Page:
As Jean Cocteau demonstrated — by having the same actor morph from the Beast into the Prince in his 1946 film version of the fairy tale, both adroitly and equally embodied by Cocteau’s muse Jean Marais — “The Beauty and the Beast” is as much about the beheld as the beholder, and her power to see and perceive beyond appearances. Jeanne Marie Leprince de Beaumont’s eternal tale of spiritual clairvoyance and connivance gets another reading starting tomorrow night at the Chicago Museum of Contemporary Art from NYC nouveau cabaret legend Julie Atlas Muz and her real-life partner London cabaret and side-show artist Mat Fraser. (And who unfortunately do not credit de Beaumont, at least in the MoCA press release. Creative sources matter; the phantasmagorical wasn’t born with Julie Atlas Muz.) Joined by a pair of marionettists from the UK theater company Improbable, they draw on song, dance, puppetry, shadow-play, and custom-made prosthetic arms for Fraser (born with phocomelia). Directed by Phelim McDermott, the show is also performed December 4, 8, and 11. A “relaxed performance” December 9 will, according to the PR, foster “a welcoming environment for people with learning disabilities and/or sensory communication impairments,” as pertains to “noise and movement in the seating area” and with “modified house lighting and sound.” The artists will lead a workshop on December 10, and Fraser will take part in a free discussion on sexuality in the disabled community on December 11. Bronwen Sharp photo courtesy Chicago MoCA.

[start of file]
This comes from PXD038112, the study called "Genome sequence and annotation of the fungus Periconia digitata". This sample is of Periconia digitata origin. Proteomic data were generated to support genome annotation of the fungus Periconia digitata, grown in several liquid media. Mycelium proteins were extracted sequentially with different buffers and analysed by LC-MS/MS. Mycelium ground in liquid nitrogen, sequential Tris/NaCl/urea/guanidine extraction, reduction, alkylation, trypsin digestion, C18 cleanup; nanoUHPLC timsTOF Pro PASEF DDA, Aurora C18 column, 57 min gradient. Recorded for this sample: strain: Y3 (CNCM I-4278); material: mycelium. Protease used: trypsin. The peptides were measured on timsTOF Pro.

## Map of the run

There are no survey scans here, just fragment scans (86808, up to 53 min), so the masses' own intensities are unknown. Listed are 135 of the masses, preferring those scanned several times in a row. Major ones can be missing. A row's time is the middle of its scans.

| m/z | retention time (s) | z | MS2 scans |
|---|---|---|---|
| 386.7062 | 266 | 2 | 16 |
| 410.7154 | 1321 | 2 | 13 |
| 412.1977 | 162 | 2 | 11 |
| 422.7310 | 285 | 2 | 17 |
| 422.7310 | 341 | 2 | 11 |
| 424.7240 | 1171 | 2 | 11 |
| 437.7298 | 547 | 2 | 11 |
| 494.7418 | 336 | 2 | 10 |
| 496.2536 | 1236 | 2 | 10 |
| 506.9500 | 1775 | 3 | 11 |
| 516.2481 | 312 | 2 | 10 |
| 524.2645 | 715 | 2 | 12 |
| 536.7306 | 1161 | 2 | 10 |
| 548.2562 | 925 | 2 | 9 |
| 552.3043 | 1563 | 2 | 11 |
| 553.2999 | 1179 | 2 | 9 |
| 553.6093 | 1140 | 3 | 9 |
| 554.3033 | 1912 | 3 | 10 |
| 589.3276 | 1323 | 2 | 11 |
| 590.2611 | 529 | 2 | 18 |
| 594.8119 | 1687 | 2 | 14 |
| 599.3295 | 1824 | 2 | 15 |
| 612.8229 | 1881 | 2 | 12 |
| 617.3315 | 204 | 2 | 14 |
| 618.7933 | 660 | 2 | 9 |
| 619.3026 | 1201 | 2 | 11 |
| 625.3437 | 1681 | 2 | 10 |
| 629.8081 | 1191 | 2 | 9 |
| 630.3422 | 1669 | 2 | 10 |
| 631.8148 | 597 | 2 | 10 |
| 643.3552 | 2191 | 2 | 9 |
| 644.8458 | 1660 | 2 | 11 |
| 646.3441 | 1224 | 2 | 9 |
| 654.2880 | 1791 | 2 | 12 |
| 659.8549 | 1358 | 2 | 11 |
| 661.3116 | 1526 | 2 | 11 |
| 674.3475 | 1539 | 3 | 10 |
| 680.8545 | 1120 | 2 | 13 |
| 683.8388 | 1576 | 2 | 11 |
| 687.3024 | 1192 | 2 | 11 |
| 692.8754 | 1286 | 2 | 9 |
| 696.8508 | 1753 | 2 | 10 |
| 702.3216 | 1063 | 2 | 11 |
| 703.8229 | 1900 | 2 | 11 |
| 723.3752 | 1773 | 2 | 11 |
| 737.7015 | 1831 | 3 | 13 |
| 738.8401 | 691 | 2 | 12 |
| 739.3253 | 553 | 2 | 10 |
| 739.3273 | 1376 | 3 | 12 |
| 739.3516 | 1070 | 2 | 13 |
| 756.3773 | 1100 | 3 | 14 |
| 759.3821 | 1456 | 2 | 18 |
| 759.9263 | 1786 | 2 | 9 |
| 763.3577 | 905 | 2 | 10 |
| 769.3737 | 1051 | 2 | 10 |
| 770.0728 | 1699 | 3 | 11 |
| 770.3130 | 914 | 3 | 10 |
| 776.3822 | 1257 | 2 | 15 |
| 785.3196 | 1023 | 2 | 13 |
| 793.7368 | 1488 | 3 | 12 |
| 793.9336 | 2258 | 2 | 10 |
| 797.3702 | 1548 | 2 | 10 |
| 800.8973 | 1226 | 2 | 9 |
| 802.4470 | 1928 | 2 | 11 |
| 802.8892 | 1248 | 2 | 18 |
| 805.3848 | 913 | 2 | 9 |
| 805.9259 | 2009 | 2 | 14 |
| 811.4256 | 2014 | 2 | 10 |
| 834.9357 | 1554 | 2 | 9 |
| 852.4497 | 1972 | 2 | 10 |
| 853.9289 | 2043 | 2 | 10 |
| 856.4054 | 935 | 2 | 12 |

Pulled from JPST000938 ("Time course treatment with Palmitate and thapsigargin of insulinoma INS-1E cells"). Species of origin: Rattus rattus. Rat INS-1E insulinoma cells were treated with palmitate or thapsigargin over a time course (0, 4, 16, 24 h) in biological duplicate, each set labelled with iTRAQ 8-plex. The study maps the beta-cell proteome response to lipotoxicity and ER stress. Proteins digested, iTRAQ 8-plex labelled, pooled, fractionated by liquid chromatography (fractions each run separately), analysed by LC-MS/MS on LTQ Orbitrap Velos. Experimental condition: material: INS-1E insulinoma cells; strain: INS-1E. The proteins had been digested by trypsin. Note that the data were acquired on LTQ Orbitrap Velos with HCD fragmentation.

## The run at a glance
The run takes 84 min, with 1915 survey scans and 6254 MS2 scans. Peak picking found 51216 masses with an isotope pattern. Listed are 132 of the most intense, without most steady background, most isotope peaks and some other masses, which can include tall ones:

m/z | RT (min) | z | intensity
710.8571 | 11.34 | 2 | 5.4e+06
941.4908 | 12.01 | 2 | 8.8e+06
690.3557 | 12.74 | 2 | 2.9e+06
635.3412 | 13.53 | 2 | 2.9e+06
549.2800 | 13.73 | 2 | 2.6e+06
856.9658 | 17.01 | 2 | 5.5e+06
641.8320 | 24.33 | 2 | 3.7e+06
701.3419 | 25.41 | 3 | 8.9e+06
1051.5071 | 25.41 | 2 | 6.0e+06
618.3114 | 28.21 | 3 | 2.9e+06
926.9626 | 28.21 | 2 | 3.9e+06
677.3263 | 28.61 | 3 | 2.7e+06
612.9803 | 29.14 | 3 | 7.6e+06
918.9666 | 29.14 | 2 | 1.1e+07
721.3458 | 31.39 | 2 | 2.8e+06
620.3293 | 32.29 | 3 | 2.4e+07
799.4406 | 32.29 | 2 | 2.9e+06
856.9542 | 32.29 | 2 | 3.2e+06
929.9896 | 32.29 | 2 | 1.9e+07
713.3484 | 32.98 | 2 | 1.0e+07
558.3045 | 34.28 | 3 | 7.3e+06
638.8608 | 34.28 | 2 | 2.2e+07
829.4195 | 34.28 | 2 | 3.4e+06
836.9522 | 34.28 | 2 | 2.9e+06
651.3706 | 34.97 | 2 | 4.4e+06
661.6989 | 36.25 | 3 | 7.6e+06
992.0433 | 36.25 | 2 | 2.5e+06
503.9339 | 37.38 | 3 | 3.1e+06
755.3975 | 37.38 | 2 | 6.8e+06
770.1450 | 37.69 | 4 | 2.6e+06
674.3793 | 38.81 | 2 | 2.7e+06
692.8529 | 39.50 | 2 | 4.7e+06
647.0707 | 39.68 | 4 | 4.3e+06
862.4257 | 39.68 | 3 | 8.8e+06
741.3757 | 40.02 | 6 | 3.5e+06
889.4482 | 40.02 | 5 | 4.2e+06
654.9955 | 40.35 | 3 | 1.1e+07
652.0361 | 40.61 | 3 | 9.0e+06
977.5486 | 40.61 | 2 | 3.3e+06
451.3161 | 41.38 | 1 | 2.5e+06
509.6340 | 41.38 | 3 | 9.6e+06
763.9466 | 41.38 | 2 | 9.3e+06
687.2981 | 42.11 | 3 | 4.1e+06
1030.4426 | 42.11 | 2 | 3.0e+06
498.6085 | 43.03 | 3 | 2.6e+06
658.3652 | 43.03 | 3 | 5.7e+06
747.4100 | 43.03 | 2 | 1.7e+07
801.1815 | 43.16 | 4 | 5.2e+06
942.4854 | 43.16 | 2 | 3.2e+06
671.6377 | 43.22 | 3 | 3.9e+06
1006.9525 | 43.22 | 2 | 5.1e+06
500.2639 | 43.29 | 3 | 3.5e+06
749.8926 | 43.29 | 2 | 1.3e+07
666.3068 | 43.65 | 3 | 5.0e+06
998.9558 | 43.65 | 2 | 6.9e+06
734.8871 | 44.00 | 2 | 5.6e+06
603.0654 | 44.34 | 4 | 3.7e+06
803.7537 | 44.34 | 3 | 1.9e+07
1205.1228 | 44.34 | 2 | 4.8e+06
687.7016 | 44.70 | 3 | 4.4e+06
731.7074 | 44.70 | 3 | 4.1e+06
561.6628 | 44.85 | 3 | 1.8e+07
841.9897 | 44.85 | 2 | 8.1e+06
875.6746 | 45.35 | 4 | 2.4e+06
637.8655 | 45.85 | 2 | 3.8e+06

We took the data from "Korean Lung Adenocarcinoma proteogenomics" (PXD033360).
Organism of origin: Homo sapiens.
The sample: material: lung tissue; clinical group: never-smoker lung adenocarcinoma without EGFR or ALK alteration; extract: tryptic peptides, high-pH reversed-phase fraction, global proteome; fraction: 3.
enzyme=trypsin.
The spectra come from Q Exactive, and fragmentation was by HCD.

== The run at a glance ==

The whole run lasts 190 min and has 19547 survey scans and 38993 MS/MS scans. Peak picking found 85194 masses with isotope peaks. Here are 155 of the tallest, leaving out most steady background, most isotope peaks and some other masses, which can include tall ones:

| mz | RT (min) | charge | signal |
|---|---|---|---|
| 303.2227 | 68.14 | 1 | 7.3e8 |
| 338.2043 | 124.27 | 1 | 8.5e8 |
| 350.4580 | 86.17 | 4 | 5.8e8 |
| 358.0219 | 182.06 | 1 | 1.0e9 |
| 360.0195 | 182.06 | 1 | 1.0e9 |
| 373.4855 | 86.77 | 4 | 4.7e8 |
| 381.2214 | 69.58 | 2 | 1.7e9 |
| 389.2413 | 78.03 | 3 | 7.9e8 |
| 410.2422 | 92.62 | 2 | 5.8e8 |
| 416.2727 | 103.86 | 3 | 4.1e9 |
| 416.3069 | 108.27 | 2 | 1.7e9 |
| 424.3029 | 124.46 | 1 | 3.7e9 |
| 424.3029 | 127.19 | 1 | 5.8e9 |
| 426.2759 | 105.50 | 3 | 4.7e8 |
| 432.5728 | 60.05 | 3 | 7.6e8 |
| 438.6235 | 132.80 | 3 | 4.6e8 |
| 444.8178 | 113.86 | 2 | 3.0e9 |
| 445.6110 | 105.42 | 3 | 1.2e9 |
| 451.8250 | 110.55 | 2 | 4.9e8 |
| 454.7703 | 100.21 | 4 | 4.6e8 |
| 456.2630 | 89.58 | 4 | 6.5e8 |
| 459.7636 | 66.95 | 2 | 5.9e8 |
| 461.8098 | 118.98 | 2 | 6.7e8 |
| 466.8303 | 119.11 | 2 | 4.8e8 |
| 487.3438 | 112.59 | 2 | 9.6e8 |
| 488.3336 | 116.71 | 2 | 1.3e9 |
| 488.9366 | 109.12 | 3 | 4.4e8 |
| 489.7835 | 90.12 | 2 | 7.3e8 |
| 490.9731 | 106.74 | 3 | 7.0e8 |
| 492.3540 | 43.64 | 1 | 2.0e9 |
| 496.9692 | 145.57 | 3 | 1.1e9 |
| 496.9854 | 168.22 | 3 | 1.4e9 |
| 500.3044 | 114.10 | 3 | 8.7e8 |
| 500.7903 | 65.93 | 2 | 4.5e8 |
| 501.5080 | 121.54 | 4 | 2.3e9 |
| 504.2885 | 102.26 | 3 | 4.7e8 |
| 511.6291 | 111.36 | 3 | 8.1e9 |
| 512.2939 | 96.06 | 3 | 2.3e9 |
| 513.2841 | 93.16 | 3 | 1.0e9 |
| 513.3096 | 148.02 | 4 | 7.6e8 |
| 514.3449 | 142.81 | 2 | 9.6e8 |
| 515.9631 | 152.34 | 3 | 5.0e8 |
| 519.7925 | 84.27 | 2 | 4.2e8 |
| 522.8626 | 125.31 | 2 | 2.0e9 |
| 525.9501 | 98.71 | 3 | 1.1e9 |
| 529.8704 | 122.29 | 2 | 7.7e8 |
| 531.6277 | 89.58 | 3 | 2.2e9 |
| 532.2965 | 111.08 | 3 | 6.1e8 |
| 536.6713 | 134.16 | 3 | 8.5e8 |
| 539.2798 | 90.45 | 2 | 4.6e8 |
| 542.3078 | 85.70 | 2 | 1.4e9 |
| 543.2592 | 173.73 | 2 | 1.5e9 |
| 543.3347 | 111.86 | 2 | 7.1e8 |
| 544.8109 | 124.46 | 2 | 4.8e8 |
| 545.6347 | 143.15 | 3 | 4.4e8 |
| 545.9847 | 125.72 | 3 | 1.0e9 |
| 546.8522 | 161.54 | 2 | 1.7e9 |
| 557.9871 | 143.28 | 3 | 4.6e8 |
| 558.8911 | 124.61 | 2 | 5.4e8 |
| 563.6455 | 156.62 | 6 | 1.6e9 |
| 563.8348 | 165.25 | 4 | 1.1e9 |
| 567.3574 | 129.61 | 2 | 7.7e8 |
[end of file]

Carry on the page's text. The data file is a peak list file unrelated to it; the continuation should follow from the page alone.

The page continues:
By Susan Yung
Copyright 2000, 2016 Susan Yung
(Originally published April 10, 2000. Julie Atlas Muz performs with husband Mat Fraser — who she met while both were performing in the Coney Island Circus Side Show — in their company Oneofus’s production of Jeanne Marie Leprince de Beaumont’s “Beauty and the Beast,” December 1, 4, 8, 9, and 11 at Chicago’s Museum of Contemporary Art.)
NEW YORK — Sarah Michelson & Julie Atlas Muz fear nothing. To paraphrase the hot-button words they use to accompany “Blister Me,” neither the shallow nor the deep. They do not fear public scrutiny of their bodies; nor the failure of making perfect logic of an evening’s performance. Not getting right up into the audience’s face in a big primal scream, not even the smaller things, like slipping on a wet floor or landing from a fall onto a bare hipbone or spine. Nothing. The result is that “Blister Me,” their collaborative hour-long performance seen Friday at Dixon Place’s quirky theater at Vineyard 26, hits notes in every key and octave, high and low.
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